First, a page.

September (TBA): Vegetation Rapid Assessment Location: Shasta or Tehama County Cost: TBA
To connect to your local chapter, or to find other events in your region, see this page for a list and map of CNPS chapters. Even more events from CNPS chapters and partners can be viewed on the Horticulture Events Calendar.
We will join Friends of the Inyo and the Sierra Club's Range of Light Chapter for an exploration of the Fish Slough area just north of the city of Bishop. We will be viewing endemic plant communities, restoration sites, unique human history and the endemic Owens Valley Pupfish in the alkali springs of the area! Please meet at the Kiosk at the intersection of Chalk Bluff, Fish Slough and Casa Diablo Roads at 9 am. Please be prepared to car pool or drive to our first location. Be prepared to be outside for the majority of the day and be ready for any weather conditions. Bring lunch, sunscreen and appropriate clothing and close toed shoes. Contact Katie Quinlan or Andrew Schurr with any questions.
The Native Plant Pre-Contact Landscape is a mini-park at the western entrance to Old Town State Historic Park. This CNPS-guided project introduces thousands of visitors entering the Park to California native plants that were useful to the original Native American residents before Europeans arrived. Exotic grasses and other weeds continue to germinate but volunteers have been making a huge difference: every year there are less weeds than the year before. Weeding is a simple pleasure -volunteers who weed in the sunshine, chatting with the other volunteers, are always pleased to see how their simple labor helps. Come and see if you agree! Bring water, sunscreen, gloves and your favorite weeding tool or borrow ours. The Landscape is at the west end of Old Town, where Congress and Taylor Streets meet. If you take MTS to the Old Town station, cross at Taylor Street and enter by the big adobe welcome sign under the trees. If you drive, park in the CalTrans lot across Taylor from the Landscape (free on Saturdays and Sundays). Questions? Contact Kay.
Marin County Chapter Program Meeting: Restoring Critical Coastal Dune Habitat at Point Reyes Monday, February 10, 8:00 PM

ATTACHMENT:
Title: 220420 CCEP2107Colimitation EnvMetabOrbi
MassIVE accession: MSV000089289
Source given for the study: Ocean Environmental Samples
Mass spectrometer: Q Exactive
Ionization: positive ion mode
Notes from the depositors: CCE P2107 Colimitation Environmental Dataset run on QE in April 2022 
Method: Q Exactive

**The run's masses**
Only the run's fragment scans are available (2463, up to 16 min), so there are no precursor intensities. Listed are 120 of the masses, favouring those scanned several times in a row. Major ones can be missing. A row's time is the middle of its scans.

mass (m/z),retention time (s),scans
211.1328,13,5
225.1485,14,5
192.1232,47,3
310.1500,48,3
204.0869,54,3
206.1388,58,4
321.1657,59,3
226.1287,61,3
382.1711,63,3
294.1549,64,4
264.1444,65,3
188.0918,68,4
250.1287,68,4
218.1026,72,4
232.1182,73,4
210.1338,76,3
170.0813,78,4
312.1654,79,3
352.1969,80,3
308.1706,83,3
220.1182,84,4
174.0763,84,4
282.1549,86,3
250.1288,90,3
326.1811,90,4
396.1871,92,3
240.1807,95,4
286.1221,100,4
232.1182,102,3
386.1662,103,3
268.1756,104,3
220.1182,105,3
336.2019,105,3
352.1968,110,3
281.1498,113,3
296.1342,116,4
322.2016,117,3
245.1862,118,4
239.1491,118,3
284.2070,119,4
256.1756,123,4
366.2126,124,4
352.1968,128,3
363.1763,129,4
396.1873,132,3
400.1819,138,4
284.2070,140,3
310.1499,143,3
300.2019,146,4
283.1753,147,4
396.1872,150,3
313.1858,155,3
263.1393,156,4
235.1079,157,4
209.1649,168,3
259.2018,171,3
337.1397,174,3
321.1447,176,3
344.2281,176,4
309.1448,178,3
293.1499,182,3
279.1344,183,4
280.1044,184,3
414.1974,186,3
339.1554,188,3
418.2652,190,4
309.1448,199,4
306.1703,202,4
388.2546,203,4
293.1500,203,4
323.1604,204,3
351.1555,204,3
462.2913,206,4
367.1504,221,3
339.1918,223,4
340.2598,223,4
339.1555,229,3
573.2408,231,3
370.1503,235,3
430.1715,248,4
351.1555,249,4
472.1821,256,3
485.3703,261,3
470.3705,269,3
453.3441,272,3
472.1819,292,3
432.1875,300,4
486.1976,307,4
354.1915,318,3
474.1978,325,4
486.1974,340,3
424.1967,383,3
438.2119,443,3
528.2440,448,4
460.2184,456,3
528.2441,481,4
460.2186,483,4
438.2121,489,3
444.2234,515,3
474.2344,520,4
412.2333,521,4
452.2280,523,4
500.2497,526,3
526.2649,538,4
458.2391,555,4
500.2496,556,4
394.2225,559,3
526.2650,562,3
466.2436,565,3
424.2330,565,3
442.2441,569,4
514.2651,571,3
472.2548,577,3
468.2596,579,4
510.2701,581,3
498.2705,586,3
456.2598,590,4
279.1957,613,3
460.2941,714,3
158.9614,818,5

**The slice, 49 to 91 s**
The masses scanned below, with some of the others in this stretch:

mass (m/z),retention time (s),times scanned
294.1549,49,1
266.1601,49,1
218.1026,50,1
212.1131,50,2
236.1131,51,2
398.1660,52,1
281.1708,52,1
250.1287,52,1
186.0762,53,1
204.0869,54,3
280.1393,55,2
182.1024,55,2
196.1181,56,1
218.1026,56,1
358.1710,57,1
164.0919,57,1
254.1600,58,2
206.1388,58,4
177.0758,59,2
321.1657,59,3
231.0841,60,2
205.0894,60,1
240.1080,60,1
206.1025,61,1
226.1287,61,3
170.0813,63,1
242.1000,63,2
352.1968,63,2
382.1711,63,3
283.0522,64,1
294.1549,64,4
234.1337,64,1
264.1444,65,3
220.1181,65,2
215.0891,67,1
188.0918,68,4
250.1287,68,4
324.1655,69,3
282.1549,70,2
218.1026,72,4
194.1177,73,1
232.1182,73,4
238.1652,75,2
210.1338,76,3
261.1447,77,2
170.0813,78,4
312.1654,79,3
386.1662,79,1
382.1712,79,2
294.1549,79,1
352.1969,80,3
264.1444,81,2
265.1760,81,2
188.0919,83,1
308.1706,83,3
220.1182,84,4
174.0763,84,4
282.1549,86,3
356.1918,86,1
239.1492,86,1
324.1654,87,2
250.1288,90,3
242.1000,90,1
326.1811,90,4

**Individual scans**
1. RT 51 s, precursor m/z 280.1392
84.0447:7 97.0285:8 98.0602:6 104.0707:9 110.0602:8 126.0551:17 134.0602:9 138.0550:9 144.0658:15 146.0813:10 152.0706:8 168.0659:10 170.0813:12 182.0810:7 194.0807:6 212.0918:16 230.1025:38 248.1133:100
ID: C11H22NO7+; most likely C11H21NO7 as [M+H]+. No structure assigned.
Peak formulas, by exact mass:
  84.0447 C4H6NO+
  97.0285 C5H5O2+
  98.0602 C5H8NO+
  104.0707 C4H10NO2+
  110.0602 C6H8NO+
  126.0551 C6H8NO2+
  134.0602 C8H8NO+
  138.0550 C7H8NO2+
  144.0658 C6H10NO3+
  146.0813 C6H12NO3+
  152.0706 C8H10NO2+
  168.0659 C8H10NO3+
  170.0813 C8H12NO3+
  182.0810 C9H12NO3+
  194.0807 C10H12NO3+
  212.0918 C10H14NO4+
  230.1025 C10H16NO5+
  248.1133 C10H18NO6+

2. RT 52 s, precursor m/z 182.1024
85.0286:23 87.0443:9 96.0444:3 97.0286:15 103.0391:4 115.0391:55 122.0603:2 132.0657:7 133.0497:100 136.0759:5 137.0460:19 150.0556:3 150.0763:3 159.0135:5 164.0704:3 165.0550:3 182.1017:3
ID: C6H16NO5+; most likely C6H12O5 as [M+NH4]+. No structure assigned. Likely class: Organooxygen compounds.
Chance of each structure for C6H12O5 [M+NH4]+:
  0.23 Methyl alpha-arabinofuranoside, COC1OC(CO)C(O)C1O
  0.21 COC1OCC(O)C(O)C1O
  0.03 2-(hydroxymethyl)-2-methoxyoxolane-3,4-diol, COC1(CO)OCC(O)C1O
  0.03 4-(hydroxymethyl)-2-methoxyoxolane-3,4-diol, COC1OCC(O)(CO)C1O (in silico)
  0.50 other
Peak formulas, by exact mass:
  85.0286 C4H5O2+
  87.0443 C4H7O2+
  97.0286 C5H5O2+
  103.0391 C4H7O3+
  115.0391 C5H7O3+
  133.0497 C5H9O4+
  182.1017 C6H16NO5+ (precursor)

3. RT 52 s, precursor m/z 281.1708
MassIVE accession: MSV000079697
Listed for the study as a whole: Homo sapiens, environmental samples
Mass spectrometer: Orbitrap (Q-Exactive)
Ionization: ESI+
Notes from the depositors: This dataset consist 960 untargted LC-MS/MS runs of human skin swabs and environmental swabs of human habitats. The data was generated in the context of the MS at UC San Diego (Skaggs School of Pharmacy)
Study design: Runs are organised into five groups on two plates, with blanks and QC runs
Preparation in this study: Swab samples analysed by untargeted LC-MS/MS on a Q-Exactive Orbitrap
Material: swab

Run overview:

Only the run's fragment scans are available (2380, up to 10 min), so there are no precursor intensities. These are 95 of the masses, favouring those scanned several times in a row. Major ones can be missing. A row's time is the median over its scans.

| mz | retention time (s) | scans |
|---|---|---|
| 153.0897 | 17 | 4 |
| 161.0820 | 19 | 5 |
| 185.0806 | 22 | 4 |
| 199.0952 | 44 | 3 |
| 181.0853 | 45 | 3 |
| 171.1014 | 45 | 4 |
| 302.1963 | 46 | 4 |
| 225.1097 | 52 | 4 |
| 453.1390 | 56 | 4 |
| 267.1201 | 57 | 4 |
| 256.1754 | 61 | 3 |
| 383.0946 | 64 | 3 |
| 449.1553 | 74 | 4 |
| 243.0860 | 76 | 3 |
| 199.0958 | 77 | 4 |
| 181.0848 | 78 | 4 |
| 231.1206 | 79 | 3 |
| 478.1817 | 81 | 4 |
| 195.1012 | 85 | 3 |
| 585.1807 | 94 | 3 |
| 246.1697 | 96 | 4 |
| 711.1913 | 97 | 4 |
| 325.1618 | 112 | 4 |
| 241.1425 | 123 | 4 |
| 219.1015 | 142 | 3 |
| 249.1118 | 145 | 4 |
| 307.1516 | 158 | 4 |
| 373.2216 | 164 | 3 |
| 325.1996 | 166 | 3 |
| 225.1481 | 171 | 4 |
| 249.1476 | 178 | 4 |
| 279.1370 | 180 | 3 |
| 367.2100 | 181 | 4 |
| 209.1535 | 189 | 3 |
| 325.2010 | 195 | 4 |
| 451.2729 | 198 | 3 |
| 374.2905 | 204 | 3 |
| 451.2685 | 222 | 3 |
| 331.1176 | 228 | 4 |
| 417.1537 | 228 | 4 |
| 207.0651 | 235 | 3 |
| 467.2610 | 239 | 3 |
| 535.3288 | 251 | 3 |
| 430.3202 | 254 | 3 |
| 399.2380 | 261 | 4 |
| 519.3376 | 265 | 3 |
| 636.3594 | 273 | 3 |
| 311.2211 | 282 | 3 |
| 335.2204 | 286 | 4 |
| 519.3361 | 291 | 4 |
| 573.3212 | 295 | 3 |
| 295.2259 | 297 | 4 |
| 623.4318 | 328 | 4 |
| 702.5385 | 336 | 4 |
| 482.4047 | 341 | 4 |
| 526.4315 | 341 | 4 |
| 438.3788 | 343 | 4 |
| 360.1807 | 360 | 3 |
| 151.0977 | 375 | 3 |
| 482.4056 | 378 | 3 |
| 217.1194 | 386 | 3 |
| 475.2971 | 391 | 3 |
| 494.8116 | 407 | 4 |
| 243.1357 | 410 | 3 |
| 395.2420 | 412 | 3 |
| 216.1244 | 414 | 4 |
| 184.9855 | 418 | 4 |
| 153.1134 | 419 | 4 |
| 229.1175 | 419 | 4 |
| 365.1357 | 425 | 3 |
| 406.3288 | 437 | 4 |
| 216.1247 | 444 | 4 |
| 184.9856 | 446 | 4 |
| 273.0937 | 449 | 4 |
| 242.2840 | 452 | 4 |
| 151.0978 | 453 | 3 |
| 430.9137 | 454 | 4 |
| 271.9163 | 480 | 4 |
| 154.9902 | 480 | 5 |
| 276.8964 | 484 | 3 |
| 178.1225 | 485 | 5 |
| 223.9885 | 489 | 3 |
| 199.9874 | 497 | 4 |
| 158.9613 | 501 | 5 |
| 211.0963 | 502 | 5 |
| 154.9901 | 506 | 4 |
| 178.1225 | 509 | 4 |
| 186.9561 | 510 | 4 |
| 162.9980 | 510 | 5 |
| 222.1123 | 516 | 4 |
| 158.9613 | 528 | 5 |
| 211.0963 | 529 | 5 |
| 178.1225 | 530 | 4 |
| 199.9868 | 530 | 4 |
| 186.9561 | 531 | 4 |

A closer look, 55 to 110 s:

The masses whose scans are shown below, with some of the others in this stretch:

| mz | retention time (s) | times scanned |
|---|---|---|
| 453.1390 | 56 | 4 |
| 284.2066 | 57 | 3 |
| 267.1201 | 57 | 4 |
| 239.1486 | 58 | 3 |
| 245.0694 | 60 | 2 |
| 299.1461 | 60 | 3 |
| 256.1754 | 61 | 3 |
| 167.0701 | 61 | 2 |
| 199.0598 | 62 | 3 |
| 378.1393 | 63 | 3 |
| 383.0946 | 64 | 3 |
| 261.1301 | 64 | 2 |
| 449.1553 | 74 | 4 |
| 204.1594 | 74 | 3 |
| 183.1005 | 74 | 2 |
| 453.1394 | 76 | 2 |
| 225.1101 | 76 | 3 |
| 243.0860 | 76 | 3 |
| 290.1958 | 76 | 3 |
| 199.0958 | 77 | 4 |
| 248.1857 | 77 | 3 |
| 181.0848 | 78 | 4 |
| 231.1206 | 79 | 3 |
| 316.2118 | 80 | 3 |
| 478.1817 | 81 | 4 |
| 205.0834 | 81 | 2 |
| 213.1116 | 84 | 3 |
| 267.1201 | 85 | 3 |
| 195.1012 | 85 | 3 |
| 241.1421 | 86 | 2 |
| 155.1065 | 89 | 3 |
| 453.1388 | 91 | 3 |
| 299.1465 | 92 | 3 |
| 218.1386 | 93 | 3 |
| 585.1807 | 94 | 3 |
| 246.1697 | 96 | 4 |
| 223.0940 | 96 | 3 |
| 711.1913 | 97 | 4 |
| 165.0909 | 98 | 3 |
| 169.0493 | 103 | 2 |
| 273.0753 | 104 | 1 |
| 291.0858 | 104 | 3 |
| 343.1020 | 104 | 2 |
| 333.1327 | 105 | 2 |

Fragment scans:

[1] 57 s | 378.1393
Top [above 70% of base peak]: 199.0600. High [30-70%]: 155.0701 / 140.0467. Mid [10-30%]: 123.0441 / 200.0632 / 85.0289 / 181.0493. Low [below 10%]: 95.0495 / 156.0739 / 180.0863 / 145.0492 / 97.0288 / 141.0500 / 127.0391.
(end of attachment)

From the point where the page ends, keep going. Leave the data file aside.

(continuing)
Point Reyes National Seashore preserves some of the last remaining high-quality coastal dune habitat in the United States. However, this habitat is threatened by the rapid encroachment of two invasive, non-native plant species: European beachgrass (Ammophila arenaria) and iceplant (Carpobrotus spp.). Over 70% (1,000 acres) of the park's dunes is dominated by these species. The Abbotts Lagoon Coastal Dune Restoration project, initiated in 2011, is restoring natural coastal dune processes and functions in a 300-acre area by removing up to 110 acres of European beachgrass and iceplant. Invasives removal will not only expand habitat for two endangered plant species, but may improve nesting success of the threatened snowy plover by eliminating predator habitat. In addition, it will improve resilience of the dunes by allowing them to shift in response to changing sea levels and sediment supply. Lorraine Parsons will discuss implementation and results of this project and other efforts to restore coastal dune ecosystems within the park. Ms. Parsons is currently the Vegetation/Wetland Ecologist at the Seashore and has managed this project as well as the Giacomini Wetland Restoration Project. She received an MS in Ecology from San Diego State University and dual BS/BA degrees from the University of Southern California. The Redwoods Retirement Home, 40 Camino Alto, Mill Valley. Doors at 7:30 PM, program at 8:00.
Santa Cruz Chapter Field Trip: Ferns of Fall Creek Saturday, February 15, 10:00 AM - 2:00 PM
Come frolic in the forest of Fall Creek on a fern foray! We will try and locate most of the 15 species of ferns that grow in the park. Hike will be leisurely, about 2.5 miles. Meet at the Henry Cowell Fall Creek Extension State Park parking lot on Felton Empire Rd in Felton. Bonus! The 1st ten people to show up get a key to the native ferns of Santa Cruz County! Bring water, layers, sunscreen, hat and a lunch. Carpooling is encouraged. Heavy rain cancels. Email Deanna Giuliano for any questions or call 831 278-2699.
Meet at the CSU Chico Health Center parking lot at the corner of Warner St. and College Ave. at 10 AM. From there we will walk the short distance to the Biological Sciences Greenhouse. Tim Devine has collected hundreds of unusual plants from all over the world. We will see a number of species from the California deserts as well as plants from aquatic and tropical settings. Leader: Tim Devine, 530-345-8444.
Contributors and Photo Credits
Julie Evens - Sargent cypress (Hesperocyparis sargentii) in Sonoma County next to another rare vegetation type with Baker's Manzanita (Arctostaphylos bakeri).